Wednesday, April 14, 2010

Bumblebees Can Fly Just Fine

You remember the old saw that says bumblebees can't fly. About how these round, striped darlings of the bee community are aerodynamically incapable of flight, yet no one informed the bumbles, so they buzz about sampling nectar and pollinating the world anyway. A sweet, encouraging way to say that anything is possible if you don't know it's not.

Recently I saw that theory tested.

"Dear Ms. McRae,

I am a local sophomore, and for my IB project I'm
writing a novel. I need a community mentor to provide advice and support. Would you be willing to help me with my project?"

That's a paraphrase of the email I received at the beginning of last November. I said yes, and the ride began.

The first time we met in mid-November, I recognized her immediately. She'd bought one of my books at a group author signing at the local farm and ranch store (don't ask) months before. Slight, with a soft voice, jet black hair swooping down over one eye and eyeliner thick enough to cut the glare of the sun, she was smart, quirky, well spoken, and very excited about her book.

So this high school sophomore -- let's call her Key Lime, since she loves her pseudonyms -- announced that she would write the first draft of her young adult, coming-of-age novel by the end of the year. The subsequent four months would be devoted to rewriting and seeking publication.

I didn't tell her that was a crazy schedule. After all, NaNoWriMo was in full swing by then, and people all over the world were writing their 50,000 words in a month. So it was possible she could do that, too, right? But NaNoWriMo held no interest for her. She wanted to do it on her own. So I got out the calculator and estimated how many pages she'd have to write to end with a 50,000 word manuscript that quickly. She kind of blanched, but when I told her it would be around 6 pages a day, every single day, for five weeks, she waved me off.

No problem.

Three days later she emailed me the first three chapters and an outline. She'd broken the book down to three acts with six scenes each. Not exactly typical construction, but if it worked for her, it worked for me.

At the end of Christmas break, the first week in January, Key Lime sent me a complete manuscript. It was a whole week later than she'd planned, but was more like 75,000 words than 50,000. It needed a rewrite, but she had a full first draft to work from. This, despite advanced classes, lots of homework, violin lessons and recitals, and being active on the debate team.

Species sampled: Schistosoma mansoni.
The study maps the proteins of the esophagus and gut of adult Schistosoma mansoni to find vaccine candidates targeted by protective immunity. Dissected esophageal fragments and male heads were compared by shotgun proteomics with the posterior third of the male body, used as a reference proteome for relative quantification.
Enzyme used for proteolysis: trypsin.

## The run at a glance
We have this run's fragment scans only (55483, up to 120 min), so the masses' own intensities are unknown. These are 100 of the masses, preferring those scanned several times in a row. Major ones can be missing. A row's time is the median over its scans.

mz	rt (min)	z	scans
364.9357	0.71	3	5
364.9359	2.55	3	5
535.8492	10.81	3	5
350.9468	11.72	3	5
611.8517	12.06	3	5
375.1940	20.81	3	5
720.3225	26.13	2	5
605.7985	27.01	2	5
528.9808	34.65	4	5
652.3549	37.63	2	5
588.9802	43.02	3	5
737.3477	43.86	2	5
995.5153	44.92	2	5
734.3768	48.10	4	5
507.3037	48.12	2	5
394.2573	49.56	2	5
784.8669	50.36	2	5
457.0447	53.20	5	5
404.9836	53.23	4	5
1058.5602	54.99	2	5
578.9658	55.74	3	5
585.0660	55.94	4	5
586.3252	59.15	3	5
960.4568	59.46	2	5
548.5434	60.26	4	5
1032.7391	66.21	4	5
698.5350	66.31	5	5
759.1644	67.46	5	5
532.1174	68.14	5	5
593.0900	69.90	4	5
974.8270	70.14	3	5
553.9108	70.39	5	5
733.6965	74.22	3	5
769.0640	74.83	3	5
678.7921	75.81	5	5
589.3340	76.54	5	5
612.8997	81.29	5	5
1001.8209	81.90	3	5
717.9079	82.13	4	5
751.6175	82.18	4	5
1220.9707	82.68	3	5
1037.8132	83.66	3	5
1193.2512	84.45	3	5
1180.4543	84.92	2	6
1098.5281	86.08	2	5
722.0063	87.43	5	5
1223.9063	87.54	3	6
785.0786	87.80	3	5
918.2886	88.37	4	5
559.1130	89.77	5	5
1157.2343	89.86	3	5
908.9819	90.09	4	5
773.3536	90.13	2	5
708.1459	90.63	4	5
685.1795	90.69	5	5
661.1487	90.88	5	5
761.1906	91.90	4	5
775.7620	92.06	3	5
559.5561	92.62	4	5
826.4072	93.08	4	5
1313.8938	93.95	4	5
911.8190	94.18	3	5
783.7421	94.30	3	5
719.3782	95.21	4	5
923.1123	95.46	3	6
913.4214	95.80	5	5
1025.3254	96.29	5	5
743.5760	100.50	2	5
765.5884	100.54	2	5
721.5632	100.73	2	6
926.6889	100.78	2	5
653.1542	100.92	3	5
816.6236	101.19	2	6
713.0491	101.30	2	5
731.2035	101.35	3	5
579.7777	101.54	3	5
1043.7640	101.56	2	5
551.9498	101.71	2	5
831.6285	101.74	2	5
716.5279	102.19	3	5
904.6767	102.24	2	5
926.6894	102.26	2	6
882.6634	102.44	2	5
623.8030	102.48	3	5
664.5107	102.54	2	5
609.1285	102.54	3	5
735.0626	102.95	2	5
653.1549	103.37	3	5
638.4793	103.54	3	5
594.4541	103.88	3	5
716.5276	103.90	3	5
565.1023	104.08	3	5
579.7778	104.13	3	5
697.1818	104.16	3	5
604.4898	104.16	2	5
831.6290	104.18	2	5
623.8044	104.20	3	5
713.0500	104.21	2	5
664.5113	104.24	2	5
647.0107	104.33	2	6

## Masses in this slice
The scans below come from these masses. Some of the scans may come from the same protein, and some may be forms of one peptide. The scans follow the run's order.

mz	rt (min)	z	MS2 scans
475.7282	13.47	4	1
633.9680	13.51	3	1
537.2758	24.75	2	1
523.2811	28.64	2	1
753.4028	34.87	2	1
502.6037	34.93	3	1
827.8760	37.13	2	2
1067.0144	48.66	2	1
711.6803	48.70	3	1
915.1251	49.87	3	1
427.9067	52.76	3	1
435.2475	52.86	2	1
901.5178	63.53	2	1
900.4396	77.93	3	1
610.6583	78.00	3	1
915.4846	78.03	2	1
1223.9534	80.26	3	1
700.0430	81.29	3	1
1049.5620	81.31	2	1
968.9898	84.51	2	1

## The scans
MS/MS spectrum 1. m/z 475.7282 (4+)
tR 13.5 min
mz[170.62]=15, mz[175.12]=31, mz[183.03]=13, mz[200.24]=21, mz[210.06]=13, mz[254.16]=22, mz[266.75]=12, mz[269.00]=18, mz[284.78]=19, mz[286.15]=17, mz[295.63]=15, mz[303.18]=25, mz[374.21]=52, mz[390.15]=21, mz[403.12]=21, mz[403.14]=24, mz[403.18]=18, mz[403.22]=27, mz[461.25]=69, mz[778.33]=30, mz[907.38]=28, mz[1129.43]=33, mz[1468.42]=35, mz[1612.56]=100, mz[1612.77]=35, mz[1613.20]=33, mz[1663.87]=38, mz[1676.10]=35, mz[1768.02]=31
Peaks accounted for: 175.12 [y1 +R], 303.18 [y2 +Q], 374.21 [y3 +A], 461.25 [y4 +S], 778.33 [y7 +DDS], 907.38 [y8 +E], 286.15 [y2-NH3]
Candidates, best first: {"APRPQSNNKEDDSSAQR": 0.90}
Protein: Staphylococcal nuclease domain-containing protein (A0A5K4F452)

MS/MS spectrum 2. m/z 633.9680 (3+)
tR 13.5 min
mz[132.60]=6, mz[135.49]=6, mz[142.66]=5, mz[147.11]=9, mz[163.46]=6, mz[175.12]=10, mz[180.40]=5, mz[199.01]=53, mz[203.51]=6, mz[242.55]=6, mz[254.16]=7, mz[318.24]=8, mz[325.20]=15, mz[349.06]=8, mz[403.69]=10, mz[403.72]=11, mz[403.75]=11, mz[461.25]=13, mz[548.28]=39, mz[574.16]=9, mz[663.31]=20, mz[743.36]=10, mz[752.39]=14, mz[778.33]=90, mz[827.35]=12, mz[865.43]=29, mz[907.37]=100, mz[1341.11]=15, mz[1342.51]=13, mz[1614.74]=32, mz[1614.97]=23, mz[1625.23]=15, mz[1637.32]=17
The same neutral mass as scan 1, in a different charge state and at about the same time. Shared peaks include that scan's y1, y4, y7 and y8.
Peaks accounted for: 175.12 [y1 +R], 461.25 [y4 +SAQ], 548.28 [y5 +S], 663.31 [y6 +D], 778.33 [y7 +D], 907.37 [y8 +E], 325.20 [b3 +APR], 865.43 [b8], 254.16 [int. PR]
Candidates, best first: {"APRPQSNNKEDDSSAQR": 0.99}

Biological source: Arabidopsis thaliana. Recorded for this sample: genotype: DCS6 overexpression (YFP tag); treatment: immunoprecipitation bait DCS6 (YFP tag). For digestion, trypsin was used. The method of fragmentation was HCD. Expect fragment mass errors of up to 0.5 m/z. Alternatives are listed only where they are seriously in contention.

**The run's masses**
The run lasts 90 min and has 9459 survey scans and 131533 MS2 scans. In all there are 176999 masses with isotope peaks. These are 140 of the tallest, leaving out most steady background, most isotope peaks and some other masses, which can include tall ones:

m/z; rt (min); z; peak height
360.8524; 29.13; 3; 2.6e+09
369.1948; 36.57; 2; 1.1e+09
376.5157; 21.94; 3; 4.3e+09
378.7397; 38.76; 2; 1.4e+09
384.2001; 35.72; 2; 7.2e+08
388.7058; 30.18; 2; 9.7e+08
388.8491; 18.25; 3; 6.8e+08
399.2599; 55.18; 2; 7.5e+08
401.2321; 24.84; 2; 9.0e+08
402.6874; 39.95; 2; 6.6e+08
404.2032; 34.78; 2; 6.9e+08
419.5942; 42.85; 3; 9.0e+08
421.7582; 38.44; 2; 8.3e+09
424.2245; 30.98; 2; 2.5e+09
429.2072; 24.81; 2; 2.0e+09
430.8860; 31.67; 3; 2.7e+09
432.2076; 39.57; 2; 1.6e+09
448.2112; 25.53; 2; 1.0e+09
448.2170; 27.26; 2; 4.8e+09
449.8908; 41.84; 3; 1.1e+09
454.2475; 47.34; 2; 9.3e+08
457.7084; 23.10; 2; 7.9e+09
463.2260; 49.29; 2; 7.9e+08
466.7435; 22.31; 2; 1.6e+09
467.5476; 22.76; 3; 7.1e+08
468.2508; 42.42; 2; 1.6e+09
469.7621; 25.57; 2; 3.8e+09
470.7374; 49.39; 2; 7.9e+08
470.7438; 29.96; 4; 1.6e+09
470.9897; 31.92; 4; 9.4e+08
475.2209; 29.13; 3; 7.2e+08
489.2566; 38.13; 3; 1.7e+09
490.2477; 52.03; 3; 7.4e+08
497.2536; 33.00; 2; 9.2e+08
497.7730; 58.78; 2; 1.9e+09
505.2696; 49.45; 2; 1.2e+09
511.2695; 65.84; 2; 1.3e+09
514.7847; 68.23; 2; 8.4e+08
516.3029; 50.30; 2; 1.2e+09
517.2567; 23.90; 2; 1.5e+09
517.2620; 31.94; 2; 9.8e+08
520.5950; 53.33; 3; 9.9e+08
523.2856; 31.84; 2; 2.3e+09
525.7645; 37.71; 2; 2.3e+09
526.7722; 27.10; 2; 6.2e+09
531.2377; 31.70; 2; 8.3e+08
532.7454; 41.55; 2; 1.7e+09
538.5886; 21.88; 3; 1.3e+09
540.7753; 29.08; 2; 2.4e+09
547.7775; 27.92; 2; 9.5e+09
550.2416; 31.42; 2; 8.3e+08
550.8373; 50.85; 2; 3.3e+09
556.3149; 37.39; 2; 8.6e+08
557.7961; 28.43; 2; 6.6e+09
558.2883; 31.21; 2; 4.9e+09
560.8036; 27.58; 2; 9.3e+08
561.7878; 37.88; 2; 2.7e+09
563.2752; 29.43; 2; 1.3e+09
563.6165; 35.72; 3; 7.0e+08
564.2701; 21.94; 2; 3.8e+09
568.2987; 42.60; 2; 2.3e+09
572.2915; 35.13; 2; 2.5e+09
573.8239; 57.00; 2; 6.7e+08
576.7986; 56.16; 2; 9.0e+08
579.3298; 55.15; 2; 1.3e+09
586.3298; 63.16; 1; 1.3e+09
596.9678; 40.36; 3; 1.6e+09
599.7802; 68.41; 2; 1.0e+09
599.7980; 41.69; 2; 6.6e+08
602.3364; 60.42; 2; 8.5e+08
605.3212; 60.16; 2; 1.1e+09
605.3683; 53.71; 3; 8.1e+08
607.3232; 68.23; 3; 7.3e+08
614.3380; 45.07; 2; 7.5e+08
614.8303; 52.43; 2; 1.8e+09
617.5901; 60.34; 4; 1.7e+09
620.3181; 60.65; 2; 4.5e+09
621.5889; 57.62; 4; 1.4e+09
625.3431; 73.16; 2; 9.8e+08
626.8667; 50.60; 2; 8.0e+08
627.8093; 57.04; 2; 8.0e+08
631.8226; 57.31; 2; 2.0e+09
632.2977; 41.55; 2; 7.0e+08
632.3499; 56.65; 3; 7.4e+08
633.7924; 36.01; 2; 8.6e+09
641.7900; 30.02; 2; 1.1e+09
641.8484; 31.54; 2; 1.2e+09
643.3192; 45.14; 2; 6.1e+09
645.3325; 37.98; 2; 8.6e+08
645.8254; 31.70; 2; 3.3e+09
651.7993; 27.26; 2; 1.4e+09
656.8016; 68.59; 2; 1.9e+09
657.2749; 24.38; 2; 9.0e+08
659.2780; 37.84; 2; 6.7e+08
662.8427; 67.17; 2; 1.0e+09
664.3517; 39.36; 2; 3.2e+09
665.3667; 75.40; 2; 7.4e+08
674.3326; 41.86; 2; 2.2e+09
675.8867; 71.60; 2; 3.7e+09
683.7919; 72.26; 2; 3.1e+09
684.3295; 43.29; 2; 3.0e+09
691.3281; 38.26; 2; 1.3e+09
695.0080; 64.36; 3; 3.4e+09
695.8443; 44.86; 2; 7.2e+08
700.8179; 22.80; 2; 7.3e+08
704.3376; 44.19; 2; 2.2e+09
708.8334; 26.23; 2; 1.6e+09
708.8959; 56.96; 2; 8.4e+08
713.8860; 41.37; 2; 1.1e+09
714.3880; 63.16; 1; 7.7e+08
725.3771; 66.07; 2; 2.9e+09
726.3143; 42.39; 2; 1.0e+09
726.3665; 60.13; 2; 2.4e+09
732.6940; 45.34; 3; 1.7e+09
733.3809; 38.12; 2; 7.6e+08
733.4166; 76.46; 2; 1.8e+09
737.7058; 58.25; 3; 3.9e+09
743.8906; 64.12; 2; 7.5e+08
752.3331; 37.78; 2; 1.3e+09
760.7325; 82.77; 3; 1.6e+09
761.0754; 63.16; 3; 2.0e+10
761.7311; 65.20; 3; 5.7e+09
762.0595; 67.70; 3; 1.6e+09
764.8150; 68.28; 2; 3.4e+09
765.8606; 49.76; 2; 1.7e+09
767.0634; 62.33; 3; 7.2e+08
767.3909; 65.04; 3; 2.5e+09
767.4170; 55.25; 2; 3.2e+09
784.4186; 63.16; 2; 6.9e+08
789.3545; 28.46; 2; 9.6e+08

Good Lord.

But no one told her she couldn't do it. She just knew she loved to write, and this was one time when she had complete freedom -- no formulas from teachers, no conforming to essay structures, and the ability to change her outline at will.

In the interim Key Lime sent chapters to me as she finished them, and I could see where she'd weighed my feedback and decided to either take my suggestions or not. Over and over, I'd emphasized that those decisions were hers to make. She was the writer. It was very different from school, and she loved it. Her voice was fresh, unique, and a bit wild.

Still, she was willing learn. She read a book on how to write your first novel. I gave her books on self-editing and how to find an agent. She spoke of motifs, showing not telling, and worked hard to get her dialog to sound natural. She was brave enough to eliminate two whole characters in her rewrite, even though they were a lot of fun. She took out whole sections where, as she put it, "Nothing happens." She wrote new scenes.

As her mentor I've been invited to see all the kid's projects from this year. I'm really looking forward to it. One guy built a bike. Another girl recorded a CD. It promises to be interesting and inspiring. Key Lime's dad took our picture together at our last meeting, for the presentation poster. She took one look at it and promised she'd Photoshop it to make me look really cool.

Snort.

I'm so stinking proud of that bumblebee mentee of mine, though. See, that old story is wrong. Bumblebees fly just fine; they just do it like helicopters rather than planes. And Key Lime wrote her book, rewrote her book, and is now going after an agent.

In her own way.






4 comments:

  1. Key Lime sounds like she has her act together more than a lot of adults I know (myself included). To be that discipline at that age says so much about her. Your mentoring seems to have paid off well. Way to go for you too.

    Mason
    Thoughts in Progress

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  2. Her discipline combined with the passion for writing is inspiring. 'Course, she doesn't have to pay bills or do a lot of other things we adults can find so, you know, distracting. ; - >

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  3. 75,000 words! Wow...that's a lot of dedication for someone that age. And a lot of dedication for someone with all *you've* got going on to mentor her! Good for you!!

    Elizabeth
    Mystery Writing is Murder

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  4. She's pretty amazing, all right. And I received a lot out of the experience -- inspiration, laughter, and several new band recommendations. Lol.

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